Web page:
Whilst the construction of ‘Troubled Families’ sets out to impose a vision of division, we should remember that it is an entirely arbitrary concept and, in effect, there is no such thing as ‘troubled families’, at least not in the sense of there being 120,000 of them. The group may exist on paper, they may exist in local authorities data systems, but they do not exist in the real world. ‘Troubled families’ have been constructed as an official social problem with no clear definition of what constitutes a ‘troubled family’ and no research or evidence worthy of the name to support the existence of such a group.  As such, it is not possible to ‘listen’ to ‘troubled families’, nor is it possible to ‘understand’ them. They are an imaginary group. All we are left with, then, is the telling of stories.

(Mis)Understanding Troubled Families (Part 3)

‘Words wreak havoc when they happen to name something that is experienced but has not yet been named’ (Sartre, 1987: 127)

‘Each society, at each moment, elaborates a body of social problems taken to be legitimate, worthy of being debated, of being made public and sometimes officialised and, in a sense, guaranteed by the state (Bourdieu, 1992: 236 original emphases)

‘Underclass’ is a symbolic term with no single meaning, but a great many applications … It represents, not a useful concept, but a potent symbol’ (Dean, 1991: 35)

Ideas similar to that of ‘troubled families’ have a long history, going back to at least the Victorian age when there were concerns about a social residuum. There have been numerous reconstructions of this idea since then, such as the social problem group, problem families, the underclass and the socially excluded. Many of these concepts have been criticised for their imprecise definitions and the general argument has been that members of these groups are easier to spot than they are to define.

I have written previously that ‘troubled families’ can be pretty much anything that local authorities want them to be, within reason. In an article in the Local Government Chronicle about the expansion of the Troubled Families Programme published yesterday, Louise Casey admitted as much, explaining that ‘I could have been criticised for drawing up narrow criteria. These are wide so that local authorities can reach those they think they need to’. The wide range of social ills associated with the label ‘troubled families’ and the use of local discretionary criteria mean that the concept operates as a sort of super social problem, encompassing a wide range of seemingly separate and sometimes unrelated problems from alcohol dependency to violent extremism. Kirk Mann described the use of the debate about the concept of ‘the underclass’ in the 1980s and early 1990s as suffering from a ‘generalised ‘catch all vagueness’, suggesting that specific policy responses to a wide range of problems was likely to fail and that ‘it may be inappropriate to subsume these disparate issues under the catch all heading of underclass behaviour’ (Mann, 1994: 85).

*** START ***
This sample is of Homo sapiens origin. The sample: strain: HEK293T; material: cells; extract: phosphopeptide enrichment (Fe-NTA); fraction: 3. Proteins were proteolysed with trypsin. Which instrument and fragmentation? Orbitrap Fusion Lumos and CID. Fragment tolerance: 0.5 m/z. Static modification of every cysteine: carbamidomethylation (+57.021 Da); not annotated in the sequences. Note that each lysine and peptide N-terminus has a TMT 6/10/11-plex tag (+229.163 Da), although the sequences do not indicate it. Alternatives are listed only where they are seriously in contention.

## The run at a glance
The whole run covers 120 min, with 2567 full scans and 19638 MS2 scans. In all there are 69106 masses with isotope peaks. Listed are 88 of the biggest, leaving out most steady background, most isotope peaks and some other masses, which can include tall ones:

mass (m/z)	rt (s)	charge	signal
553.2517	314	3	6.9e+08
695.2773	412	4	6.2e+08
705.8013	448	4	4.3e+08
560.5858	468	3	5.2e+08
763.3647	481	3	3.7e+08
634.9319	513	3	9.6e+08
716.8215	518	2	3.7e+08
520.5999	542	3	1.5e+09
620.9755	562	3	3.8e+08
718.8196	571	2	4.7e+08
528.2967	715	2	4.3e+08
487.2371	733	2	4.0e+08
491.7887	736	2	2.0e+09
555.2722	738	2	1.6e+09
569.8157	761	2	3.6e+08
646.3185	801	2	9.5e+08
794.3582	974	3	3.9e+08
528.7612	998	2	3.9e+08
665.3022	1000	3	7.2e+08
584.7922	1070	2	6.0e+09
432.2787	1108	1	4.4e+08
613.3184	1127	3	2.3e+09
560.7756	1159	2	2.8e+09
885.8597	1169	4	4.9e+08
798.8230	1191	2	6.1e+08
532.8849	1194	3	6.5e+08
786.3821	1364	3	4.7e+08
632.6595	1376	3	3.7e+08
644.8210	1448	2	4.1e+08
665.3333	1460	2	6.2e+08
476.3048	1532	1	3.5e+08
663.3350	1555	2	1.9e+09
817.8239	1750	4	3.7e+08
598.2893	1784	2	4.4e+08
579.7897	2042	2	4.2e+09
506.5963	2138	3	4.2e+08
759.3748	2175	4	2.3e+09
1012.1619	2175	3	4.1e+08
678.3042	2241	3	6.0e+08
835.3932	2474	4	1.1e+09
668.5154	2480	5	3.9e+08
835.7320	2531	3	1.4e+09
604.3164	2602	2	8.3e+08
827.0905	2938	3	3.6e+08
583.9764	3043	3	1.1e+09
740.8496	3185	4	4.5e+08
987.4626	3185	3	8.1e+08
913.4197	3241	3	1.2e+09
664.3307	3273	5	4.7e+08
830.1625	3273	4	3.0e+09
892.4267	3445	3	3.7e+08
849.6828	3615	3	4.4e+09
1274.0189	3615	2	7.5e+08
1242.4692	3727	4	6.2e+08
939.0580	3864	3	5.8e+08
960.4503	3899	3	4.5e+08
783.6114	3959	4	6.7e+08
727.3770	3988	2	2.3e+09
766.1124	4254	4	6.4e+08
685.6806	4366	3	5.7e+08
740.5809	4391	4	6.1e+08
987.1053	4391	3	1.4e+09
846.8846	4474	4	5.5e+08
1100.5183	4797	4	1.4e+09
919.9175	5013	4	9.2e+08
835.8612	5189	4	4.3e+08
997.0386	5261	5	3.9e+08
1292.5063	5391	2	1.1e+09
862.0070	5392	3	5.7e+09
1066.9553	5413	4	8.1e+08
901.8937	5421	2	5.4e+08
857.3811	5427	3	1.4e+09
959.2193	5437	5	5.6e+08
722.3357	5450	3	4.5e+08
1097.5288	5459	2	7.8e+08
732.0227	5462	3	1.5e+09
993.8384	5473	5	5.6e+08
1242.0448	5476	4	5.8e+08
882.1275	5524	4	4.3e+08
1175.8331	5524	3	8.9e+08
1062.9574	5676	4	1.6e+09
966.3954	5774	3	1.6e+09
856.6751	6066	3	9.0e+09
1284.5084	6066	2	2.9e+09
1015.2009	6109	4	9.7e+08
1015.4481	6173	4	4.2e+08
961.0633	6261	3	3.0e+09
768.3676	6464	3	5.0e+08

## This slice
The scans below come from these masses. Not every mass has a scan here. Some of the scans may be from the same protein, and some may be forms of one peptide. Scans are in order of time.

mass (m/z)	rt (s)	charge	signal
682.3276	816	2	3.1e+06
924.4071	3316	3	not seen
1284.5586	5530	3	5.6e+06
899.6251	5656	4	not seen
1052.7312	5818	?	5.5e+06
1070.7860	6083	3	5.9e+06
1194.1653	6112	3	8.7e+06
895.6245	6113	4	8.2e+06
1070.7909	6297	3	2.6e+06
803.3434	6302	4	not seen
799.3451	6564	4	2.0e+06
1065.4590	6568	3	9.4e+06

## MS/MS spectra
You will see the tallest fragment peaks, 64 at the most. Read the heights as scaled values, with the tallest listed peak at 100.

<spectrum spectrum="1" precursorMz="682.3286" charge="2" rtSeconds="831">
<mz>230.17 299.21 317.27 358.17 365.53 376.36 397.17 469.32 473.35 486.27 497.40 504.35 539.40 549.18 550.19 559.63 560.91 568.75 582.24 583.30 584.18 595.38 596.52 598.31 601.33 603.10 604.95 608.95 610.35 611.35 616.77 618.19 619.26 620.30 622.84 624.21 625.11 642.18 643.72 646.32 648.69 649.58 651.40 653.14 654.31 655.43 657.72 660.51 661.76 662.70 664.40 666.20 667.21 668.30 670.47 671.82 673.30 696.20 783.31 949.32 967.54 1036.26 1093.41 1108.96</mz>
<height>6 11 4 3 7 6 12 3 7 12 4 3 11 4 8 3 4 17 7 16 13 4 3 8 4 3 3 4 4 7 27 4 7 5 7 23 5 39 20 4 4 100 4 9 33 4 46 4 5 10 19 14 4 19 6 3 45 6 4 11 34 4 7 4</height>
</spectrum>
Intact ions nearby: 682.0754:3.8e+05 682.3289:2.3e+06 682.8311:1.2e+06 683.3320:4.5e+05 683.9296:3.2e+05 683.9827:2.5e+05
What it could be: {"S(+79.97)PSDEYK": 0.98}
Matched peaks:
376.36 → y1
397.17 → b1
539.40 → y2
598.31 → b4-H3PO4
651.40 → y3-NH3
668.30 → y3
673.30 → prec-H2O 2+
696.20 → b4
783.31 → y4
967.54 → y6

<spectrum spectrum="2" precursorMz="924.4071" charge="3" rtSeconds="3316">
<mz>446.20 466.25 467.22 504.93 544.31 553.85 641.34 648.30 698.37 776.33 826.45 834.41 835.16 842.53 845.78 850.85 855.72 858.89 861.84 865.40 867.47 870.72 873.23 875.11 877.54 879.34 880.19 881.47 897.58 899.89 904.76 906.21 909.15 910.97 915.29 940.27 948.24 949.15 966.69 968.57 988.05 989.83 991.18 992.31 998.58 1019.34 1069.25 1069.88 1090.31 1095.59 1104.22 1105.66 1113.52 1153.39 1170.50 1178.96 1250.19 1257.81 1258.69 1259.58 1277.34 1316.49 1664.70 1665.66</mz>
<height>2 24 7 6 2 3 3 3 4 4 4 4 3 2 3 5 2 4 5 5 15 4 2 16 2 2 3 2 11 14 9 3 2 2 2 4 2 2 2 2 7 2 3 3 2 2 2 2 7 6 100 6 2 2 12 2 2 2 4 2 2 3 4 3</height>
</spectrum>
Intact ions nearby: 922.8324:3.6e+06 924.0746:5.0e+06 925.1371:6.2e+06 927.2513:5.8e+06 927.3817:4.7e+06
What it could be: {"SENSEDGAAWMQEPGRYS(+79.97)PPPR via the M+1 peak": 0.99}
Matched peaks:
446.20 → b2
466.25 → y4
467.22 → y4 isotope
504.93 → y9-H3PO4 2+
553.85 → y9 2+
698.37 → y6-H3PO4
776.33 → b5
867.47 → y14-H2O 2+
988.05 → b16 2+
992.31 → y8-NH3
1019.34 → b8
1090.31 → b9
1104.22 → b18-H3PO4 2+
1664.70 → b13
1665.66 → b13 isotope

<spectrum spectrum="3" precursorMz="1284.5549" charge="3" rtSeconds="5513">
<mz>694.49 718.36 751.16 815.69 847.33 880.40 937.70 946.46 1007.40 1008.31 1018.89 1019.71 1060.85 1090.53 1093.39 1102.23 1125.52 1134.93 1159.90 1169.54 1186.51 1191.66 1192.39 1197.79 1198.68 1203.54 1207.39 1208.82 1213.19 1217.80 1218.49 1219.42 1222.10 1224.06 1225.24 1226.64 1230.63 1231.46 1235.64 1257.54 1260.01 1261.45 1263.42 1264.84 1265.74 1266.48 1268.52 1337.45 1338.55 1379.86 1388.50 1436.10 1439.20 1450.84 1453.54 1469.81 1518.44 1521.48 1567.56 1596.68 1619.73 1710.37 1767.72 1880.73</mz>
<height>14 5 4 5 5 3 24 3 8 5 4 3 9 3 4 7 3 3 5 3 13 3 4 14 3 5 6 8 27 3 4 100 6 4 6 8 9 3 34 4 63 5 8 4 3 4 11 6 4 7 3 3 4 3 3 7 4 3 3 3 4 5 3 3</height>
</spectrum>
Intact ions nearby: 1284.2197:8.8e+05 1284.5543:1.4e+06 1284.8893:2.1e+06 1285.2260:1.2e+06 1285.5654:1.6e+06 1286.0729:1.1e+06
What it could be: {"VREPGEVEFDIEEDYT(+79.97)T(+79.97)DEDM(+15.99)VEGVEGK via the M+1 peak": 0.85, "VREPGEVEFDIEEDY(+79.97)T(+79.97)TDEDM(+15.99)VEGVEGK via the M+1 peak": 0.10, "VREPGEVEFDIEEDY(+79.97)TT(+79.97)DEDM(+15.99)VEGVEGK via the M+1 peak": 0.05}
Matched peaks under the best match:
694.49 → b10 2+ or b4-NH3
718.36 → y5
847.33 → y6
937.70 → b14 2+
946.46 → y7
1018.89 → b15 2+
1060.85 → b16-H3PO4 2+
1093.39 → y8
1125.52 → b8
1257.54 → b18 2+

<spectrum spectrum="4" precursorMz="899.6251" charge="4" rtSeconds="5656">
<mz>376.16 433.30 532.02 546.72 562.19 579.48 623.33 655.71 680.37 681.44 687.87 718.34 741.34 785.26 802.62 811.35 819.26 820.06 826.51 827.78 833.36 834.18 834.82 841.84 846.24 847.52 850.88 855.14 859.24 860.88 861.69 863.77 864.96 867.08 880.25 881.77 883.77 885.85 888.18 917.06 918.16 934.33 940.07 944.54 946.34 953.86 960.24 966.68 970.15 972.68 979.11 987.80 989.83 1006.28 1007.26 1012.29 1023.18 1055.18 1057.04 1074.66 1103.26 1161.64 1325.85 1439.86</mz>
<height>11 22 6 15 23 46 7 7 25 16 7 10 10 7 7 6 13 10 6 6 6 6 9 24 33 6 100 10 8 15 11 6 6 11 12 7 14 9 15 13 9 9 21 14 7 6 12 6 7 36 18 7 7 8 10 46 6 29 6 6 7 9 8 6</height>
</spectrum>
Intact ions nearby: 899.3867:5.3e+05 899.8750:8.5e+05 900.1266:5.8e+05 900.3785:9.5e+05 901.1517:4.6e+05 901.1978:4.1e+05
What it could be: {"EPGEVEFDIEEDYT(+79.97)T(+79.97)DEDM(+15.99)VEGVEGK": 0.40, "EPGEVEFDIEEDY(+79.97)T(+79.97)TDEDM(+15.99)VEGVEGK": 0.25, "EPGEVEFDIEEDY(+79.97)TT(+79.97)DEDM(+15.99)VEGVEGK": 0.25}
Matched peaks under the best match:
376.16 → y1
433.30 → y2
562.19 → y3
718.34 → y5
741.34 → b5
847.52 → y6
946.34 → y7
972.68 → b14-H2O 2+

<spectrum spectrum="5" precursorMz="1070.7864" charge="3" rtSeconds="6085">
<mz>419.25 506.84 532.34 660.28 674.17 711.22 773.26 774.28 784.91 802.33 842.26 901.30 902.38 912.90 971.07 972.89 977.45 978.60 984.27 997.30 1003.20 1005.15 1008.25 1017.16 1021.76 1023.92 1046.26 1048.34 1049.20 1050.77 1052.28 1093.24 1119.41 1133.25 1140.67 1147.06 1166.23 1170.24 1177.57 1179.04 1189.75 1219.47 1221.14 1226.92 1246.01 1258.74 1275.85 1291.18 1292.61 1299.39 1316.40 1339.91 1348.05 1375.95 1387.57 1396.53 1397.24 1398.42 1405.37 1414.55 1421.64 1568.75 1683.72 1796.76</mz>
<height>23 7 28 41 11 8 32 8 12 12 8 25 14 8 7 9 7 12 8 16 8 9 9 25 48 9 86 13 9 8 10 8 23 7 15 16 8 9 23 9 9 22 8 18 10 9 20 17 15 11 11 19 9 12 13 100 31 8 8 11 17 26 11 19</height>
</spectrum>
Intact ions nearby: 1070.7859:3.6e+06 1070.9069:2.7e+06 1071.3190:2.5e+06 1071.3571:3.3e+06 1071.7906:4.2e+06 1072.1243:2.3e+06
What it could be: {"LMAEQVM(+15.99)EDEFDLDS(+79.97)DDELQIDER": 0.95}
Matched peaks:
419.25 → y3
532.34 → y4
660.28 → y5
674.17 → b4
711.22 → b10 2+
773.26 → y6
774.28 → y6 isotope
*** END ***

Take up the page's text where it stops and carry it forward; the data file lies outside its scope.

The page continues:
The Troubled Families Programme is, as we know, a specific policy response and the Understanding Troubled Families (UTF) report provides an opportunity to look at some of the characteristics of the families categorized as ‘troubled’. The official naming of ‘troubled families’ means, as Bourdieu pointed out, that the concept achieves a form of legitimacy through its ‘guarantee’ from the state. This has implications for families labelled as ‘troubled’ given the stigmatising and contemptuous language which is often used in the discourse surrounding them. Imogen Tyler has written powerfully how the ‘scum semiotics’ and ‘underclass consensus’ which surrounded the riots of 2011 were used to ‘procure consent’ for a political backlash against poor and marginalised families. The Troubled Families Programme, in its current format, emerged as a direct political response to the riots and continues to be linked with those events in the media.